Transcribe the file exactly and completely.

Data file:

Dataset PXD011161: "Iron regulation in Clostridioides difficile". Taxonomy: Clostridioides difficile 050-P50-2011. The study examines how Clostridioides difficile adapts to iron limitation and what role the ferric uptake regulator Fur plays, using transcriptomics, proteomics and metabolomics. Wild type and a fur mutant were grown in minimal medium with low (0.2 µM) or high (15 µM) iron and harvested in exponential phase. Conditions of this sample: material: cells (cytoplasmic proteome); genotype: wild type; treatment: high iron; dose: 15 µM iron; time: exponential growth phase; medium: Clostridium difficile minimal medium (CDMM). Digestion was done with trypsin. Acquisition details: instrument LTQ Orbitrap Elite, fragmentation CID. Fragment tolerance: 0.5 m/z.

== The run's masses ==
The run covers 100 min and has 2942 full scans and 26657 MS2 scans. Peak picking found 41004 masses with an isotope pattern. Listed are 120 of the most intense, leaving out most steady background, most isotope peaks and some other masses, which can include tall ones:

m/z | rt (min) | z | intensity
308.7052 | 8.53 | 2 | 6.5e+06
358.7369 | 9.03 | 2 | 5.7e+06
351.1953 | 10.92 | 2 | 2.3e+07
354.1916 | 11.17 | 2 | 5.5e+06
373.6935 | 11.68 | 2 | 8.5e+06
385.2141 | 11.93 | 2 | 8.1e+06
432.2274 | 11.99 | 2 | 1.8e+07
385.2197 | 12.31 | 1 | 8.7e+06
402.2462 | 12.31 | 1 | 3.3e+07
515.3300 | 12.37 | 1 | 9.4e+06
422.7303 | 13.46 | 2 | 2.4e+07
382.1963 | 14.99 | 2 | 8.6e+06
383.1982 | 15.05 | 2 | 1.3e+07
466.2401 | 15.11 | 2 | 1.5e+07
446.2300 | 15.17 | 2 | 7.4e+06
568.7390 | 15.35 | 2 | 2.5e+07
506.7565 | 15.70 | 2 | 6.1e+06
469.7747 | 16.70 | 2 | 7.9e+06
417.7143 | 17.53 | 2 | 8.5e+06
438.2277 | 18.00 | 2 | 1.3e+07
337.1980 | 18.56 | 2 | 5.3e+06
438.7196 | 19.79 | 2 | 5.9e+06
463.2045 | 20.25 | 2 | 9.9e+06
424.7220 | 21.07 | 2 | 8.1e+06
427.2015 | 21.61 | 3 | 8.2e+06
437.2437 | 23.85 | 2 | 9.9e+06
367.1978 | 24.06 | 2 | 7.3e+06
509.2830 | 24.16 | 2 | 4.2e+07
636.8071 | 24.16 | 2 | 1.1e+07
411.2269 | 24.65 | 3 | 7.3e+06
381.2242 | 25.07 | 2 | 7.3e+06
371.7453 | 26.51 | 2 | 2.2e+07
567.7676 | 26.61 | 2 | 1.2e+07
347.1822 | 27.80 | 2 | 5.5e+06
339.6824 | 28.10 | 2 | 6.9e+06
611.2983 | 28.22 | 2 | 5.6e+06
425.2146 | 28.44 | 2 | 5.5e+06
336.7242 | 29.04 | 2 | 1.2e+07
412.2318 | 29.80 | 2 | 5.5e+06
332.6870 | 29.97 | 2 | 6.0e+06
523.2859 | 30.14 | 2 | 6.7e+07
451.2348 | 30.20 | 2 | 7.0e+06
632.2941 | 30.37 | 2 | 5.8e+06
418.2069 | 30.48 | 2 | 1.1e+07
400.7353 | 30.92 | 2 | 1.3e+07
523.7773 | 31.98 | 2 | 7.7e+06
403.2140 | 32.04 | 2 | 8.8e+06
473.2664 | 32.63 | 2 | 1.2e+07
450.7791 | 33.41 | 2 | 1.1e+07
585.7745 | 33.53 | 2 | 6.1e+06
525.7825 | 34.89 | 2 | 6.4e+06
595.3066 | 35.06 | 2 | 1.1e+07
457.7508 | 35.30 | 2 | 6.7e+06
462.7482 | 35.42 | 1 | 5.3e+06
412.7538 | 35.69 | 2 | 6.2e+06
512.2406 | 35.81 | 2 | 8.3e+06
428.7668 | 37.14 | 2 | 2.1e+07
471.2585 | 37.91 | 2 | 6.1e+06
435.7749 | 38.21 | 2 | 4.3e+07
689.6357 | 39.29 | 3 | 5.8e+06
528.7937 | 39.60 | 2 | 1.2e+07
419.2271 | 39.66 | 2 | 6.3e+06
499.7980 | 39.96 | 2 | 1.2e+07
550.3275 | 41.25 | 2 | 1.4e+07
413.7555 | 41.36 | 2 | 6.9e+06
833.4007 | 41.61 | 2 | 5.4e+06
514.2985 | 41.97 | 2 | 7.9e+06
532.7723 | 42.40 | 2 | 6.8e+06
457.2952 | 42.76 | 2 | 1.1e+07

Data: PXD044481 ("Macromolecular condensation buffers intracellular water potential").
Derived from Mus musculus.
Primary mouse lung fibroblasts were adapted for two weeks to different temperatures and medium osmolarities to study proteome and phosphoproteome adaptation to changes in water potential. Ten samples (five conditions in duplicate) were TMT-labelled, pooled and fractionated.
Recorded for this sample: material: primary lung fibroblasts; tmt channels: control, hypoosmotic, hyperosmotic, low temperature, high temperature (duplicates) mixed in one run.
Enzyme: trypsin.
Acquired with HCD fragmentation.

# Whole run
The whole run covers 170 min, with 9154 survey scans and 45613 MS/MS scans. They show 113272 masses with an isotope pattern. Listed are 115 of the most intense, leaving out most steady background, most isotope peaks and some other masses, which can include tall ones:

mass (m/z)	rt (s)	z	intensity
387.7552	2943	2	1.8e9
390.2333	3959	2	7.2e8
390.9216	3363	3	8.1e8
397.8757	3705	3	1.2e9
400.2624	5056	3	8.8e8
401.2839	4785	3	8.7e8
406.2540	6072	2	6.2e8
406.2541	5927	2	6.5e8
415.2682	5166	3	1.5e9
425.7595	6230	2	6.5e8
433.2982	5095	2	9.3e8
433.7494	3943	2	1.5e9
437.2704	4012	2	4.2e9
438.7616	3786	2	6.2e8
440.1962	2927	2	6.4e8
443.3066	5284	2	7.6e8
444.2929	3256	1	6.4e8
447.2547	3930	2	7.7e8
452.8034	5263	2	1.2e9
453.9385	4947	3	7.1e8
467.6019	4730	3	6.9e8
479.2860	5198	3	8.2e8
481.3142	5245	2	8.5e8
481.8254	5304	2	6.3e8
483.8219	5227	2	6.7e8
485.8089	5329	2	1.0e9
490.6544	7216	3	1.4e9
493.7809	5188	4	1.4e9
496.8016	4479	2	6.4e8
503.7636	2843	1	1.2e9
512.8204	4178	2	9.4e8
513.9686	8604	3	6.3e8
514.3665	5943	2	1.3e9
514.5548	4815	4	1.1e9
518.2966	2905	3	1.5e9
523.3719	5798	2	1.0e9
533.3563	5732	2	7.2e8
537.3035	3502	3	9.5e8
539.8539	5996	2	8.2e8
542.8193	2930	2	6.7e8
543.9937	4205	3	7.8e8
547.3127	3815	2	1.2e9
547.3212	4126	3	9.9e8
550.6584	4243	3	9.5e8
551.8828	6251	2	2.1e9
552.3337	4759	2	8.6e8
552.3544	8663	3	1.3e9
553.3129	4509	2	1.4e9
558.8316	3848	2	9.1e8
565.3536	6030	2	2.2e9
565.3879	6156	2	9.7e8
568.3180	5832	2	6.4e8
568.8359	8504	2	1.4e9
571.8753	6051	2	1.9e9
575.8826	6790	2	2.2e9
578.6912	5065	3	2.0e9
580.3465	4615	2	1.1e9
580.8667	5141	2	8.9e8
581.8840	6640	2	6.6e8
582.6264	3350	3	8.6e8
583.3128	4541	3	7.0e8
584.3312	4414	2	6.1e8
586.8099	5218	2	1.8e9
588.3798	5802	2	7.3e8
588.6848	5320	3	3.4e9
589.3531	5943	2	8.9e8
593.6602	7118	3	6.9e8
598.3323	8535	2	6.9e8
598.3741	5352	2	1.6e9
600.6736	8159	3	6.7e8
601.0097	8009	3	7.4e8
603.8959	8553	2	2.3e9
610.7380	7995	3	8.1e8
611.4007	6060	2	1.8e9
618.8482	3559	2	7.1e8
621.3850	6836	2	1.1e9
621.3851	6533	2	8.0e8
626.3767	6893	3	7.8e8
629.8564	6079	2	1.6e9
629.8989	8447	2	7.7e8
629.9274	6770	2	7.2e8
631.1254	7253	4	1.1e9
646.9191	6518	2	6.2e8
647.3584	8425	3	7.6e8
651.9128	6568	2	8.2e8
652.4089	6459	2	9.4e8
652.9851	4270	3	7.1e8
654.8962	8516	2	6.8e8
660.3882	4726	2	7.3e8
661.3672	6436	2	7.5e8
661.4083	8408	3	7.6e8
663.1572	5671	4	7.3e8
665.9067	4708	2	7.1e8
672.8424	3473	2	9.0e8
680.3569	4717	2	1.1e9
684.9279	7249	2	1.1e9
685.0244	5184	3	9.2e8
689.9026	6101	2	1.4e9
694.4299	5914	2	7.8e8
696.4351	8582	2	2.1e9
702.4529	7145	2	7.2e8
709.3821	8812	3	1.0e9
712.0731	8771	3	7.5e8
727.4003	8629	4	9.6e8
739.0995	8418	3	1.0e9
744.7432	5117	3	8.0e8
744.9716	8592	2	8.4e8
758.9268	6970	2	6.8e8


Dataset PXD011161: "Iron regulation in Clostridioides difficile". Taxonomy: Clostridioides difficile 050-P50-2011. The study examines how Clostridioides difficile adapts to iron limitation and what role the ferric uptake regulator Fur plays, using transcriptomics, proteomics and metabolomics. Wild type and a fur mutant were grown in minimal medium with low (0.2 µM) or high (15 µM) iron and harvested in exponential phase. Conditions of this sample: material: cells (cytoplasmic proteome); genotype: wild type; treatment: high iron; dose: 15 µM iron; time: exponential growth phase; medium: Clostridium difficile minimal medium (CDMM). Digestion was done with trypsin. Acquisition details: instrument LTQ Orbitrap Elite, fragmentation CID. Fragment tolerance: 0.5 m/z.

== The run's masses ==
The run covers 100 min and has 2942 full scans and 26657 MS2 scans. Peak picking found 41004 masses with an isotope pattern. Listed are 120 of the most intense, leaving out most steady background, most isotope peaks and some other masses, which can include tall ones:

m/z | rt (min) | z | intensity
308.7052 | 8.53 | 2 | 6.5e+06
358.7369 | 9.03 | 2 | 5.7e+06
351.1953 | 10.92 | 2 | 2.3e+07
354.1916 | 11.17 | 2 | 5.5e+06
373.6935 | 11.68 | 2 | 8.5e+06
385.2141 | 11.93 | 2 | 8.1e+06
432.2274 | 11.99 | 2 | 1.8e+07
385.2197 | 12.31 | 1 | 8.7e+06
402.2462 | 12.31 | 1 | 3.3e+07
515.3300 | 12.37 | 1 | 9.4e+06
422.7303 | 13.46 | 2 | 2.4e+07
382.1963 | 14.99 | 2 | 8.6e+06
383.1982 | 15.05 | 2 | 1.3e+07
466.2401 | 15.11 | 2 | 1.5e+07
446.2300 | 15.17 | 2 | 7.4e+06
568.7390 | 15.35 | 2 | 2.5e+07
506.7565 | 15.70 | 2 | 6.1e+06
469.7747 | 16.70 | 2 | 7.9e+06
417.7143 | 17.53 | 2 | 8.5e+06
438.2277 | 18.00 | 2 | 1.3e+07
337.1980 | 18.56 | 2 | 5.3e+06
438.7196 | 19.79 | 2 | 5.9e+06
463.2045 | 20.25 | 2 | 9.9e+06
424.7220 | 21.07 | 2 | 8.1e+06
427.2015 | 21.61 | 3 | 8.2e+06
437.2437 | 23.85 | 2 | 9.9e+06
367.1978 | 24.06 | 2 | 7.3e+06
509.2830 | 24.16 | 2 | 4.2e+07
636.8071 | 24.16 | 2 | 1.1e+07
411.2269 | 24.65 | 3 | 7.3e+06
381.2242 | 25.07 | 2 | 7.3e+06
371.7453 | 26.51 | 2 | 2.2e+07
567.7676 | 26.61 | 2 | 1.2e+07
347.1822 | 27.80 | 2 | 5.5e+06
339.6824 | 28.10 | 2 | 6.9e+06
611.2983 | 28.22 | 2 | 5.6e+06
425.2146 | 28.44 | 2 | 5.5e+06
336.7242 | 29.04 | 2 | 1.2e+07
412.2318 | 29.80 | 2 | 5.5e+06
332.6870 | 29.97 | 2 | 6.0e+06
523.2859 | 30.14 | 2 | 6.7e+07
451.2348 | 30.20 | 2 | 7.0e+06
632.2941 | 30.37 | 2 | 5.8e+06
418.2069 | 30.48 | 2 | 1.1e+07
400.7353 | 30.92 | 2 | 1.3e+07
523.7773 | 31.98 | 2 | 7.7e+06
403.2140 | 32.04 | 2 | 8.8e+06
473.2664 | 32.63 | 2 | 1.2e+07
450.7791 | 33.41 | 2 | 1.1e+07
585.7745 | 33.53 | 2 | 6.1e+06
525.7825 | 34.89 | 2 | 6.4e+06
595.3066 | 35.06 | 2 | 1.1e+07
457.7508 | 35.30 | 2 | 6.7e+06
462.7482 | 35.42 | 1 | 5.3e+06
412.7538 | 35.69 | 2 | 6.2e+06
512.2406 | 35.81 | 2 | 8.3e+06
428.7668 | 37.14 | 2 | 2.1e+07
471.2585 | 37.91 | 2 | 6.1e+06
435.7749 | 38.21 | 2 | 4.3e+07
689.6357 | 39.29 | 3 | 5.8e+06
528.7937 | 39.60 | 2 | 1.2e+07
419.2271 | 39.66 | 2 | 6.3e+06
499.7980 | 39.96 | 2 | 1.2e+07
550.3275 | 41.25 | 2 | 1.4e+07
413.7555 | 41.36 | 2 | 6.9e+06
833.4007 | 41.61 | 2 | 5.4e+06
514.2985 | 41.97 | 2 | 7.9e+06
532.7723 | 42.40 | 2 | 6.8e+06
457.2952 | 42.76 | 2 | 1.1e+07

Data: PXD044481 ("Macromolecular condensation buffers intracellular water potential").
Derived from Mus musculus.
Primary mouse lung fibroblasts were adapted for two weeks to different temperatures and medium osmolarities to study proteome and phosphoproteome adaptation to changes in water potential. Ten samples (five conditions in duplicate) were TMT-labelled, pooled and fractionated.
Recorded for this sample: material: primary lung fibroblasts; tmt channels: control, hypoosmotic, hyperosmotic, low temperature, high temperature (duplicates) mixed in one run.
Enzyme: trypsin.
Acquired with HCD fragmentation.

# Whole run
The whole run covers 170 min, with 9154 survey scans and 45613 MS/MS scans. They show 113272 masses with an isotope pattern. Listed are 115 of the most intense, leaving out most steady background, most isotope peaks and some other masses, which can include tall ones:

mass (m/z)	rt (s)	z	intensity
387.7552	2943	2	1.8e9
390.2333	3959	2	7.2e8
390.9216	3363	3	8.1e8
397.8757	3705	3	1.2e9
400.2624	5056	3	8.8e8
401.2839	4785	3	8.7e8
406.2540	6072	2	6.2e8
406.2541	5927	2	6.5e8
415.2682	5166	3	1.5e9
425.7595	6230	2	6.5e8
433.2982	5095	2	9.3e8
433.7494	3943	2	1.5e9
437.2704	4012	2	4.2e9
438.7616	3786	2	6.2e8
440.1962	2927	2	6.4e8
443.3066	5284	2	7.6e8
444.2929	3256	1	6.4e8
447.2547	3930	2	7.7e8
452.8034	5263	2	1.2e9
453.9385	4947	3	7.1e8
467.6019	4730	3	6.9e8
479.2860	5198	3	8.2e8
481.3142	5245	2	8.5e8
481.8254	5304	2	6.3e8
483.8219	5227	2	6.7e8
485.8089	5329	2	1.0e9
490.6544	7216	3	1.4e9
493.7809	5188	4	1.4e9
496.8016	4479	2	6.4e8
503.7636	2843	1	1.2e9
512.8204	4178	2	9.4e8
513.9686	8604	3	6.3e8
514.3665	5943	2	1.3e9
514.5548	4815	4	1.1e9
518.2966	2905	3	1.5e9
523.3719	5798	2	1.0e9
533.3563	5732	2	7.2e8
537.3035	3502	3	9.5e8
539.8539	5996	2	8.2e8
542.8193	2930	2	6.7e8
543.9937	4205	3	7.8e8
547.3127	3815	2	1.2e9
547.3212	4126	3	9.9e8
550.6584	4243	3	9.5e8
551.8828	6251	2	2.1e9
552.3337	4759	2	8.6e8
552.3544	8663	3	1.3e9
553.3129	4509	2	1.4e9
558.8316	3848	2	9.1e8
565.3536	6030	2	2.2e9
565.3879	6156	2	9.7e8
568.3180	5832	2	6.4e8
568.8359	8504	2	1.4e9
571.8753	6051	2	1.9e9
575.8826	6790	2	2.2e9
578.6912	5065	3	2.0e9
580.3465	4615	2	1.1e9
580.8667	5141	2	8.9e8
581.8840	6640	2	6.6e8
582.6264	3350	3	8.6e8
583.3128	4541	3	7.0e8
584.3312	4414	2	6.1e8
586.8099	5218	2	1.8e9
588.3798	5802	2	7.3e8
588.6848	5320	3	3.4e9
589.3531	5943	2	8.9e8
593.6602	7118	3	6.9e8
598.3323	8535	2	6.9e8
598.3741	5352	2	1.6e9
600.6736	8159	3	6.7e8
601.0097	8009	3	7.4e8
603.8959	8553	2	2.3e9
610.7380	7995	3	8.1e8
611.4007	6060	2	1.8e9
618.8482	3559	2	7.1e8
621.3850	6836	2	1.1e9
621.3851	6533	2	8.0e8
626.3767	6893	3	7.8e8
629.8564	6079	2	1.6e9
629.8989	8447	2	7.7e8
629.9274	6770	2	7.2e8
631.1254	7253	4	1.1e9
646.9191	6518	2	6.2e8
647.3584	8425	3	7.6e8
651.9128	6568	2	8.2e8
652.4089	6459	2	9.4e8
652.9851	4270	3	7.1e8
654.8962	8516	2	6.8e8
660.3882	4726	2	7.3e8
661.3672	6436	2	7.5e8
661.4083	8408	3	7.6e8
663.1572	5671	4	7.3e8
665.9067	4708	2	7.1e8
672.8424	3473	2	9.0e8
680.3569	4717	2	1.1e9
684.9279	7249	2	1.1e9
685.0244	5184	3	9.2e8
689.9026	6101	2	1.4e9
694.4299	5914	2	7.8e8
696.4351	8582	2	2.1e9
702.4529	7145	2	7.2e8
709.3821	8812	3	1.0e9
712.0731	8771	3	7.5e8
727.4003	8629	4	9.6e8
739.0995	8418	3	1.0e9
744.7432	5117	3	8.0e8
744.9716	8592	2	8.4e8
758.9268	6970	2	6.8e8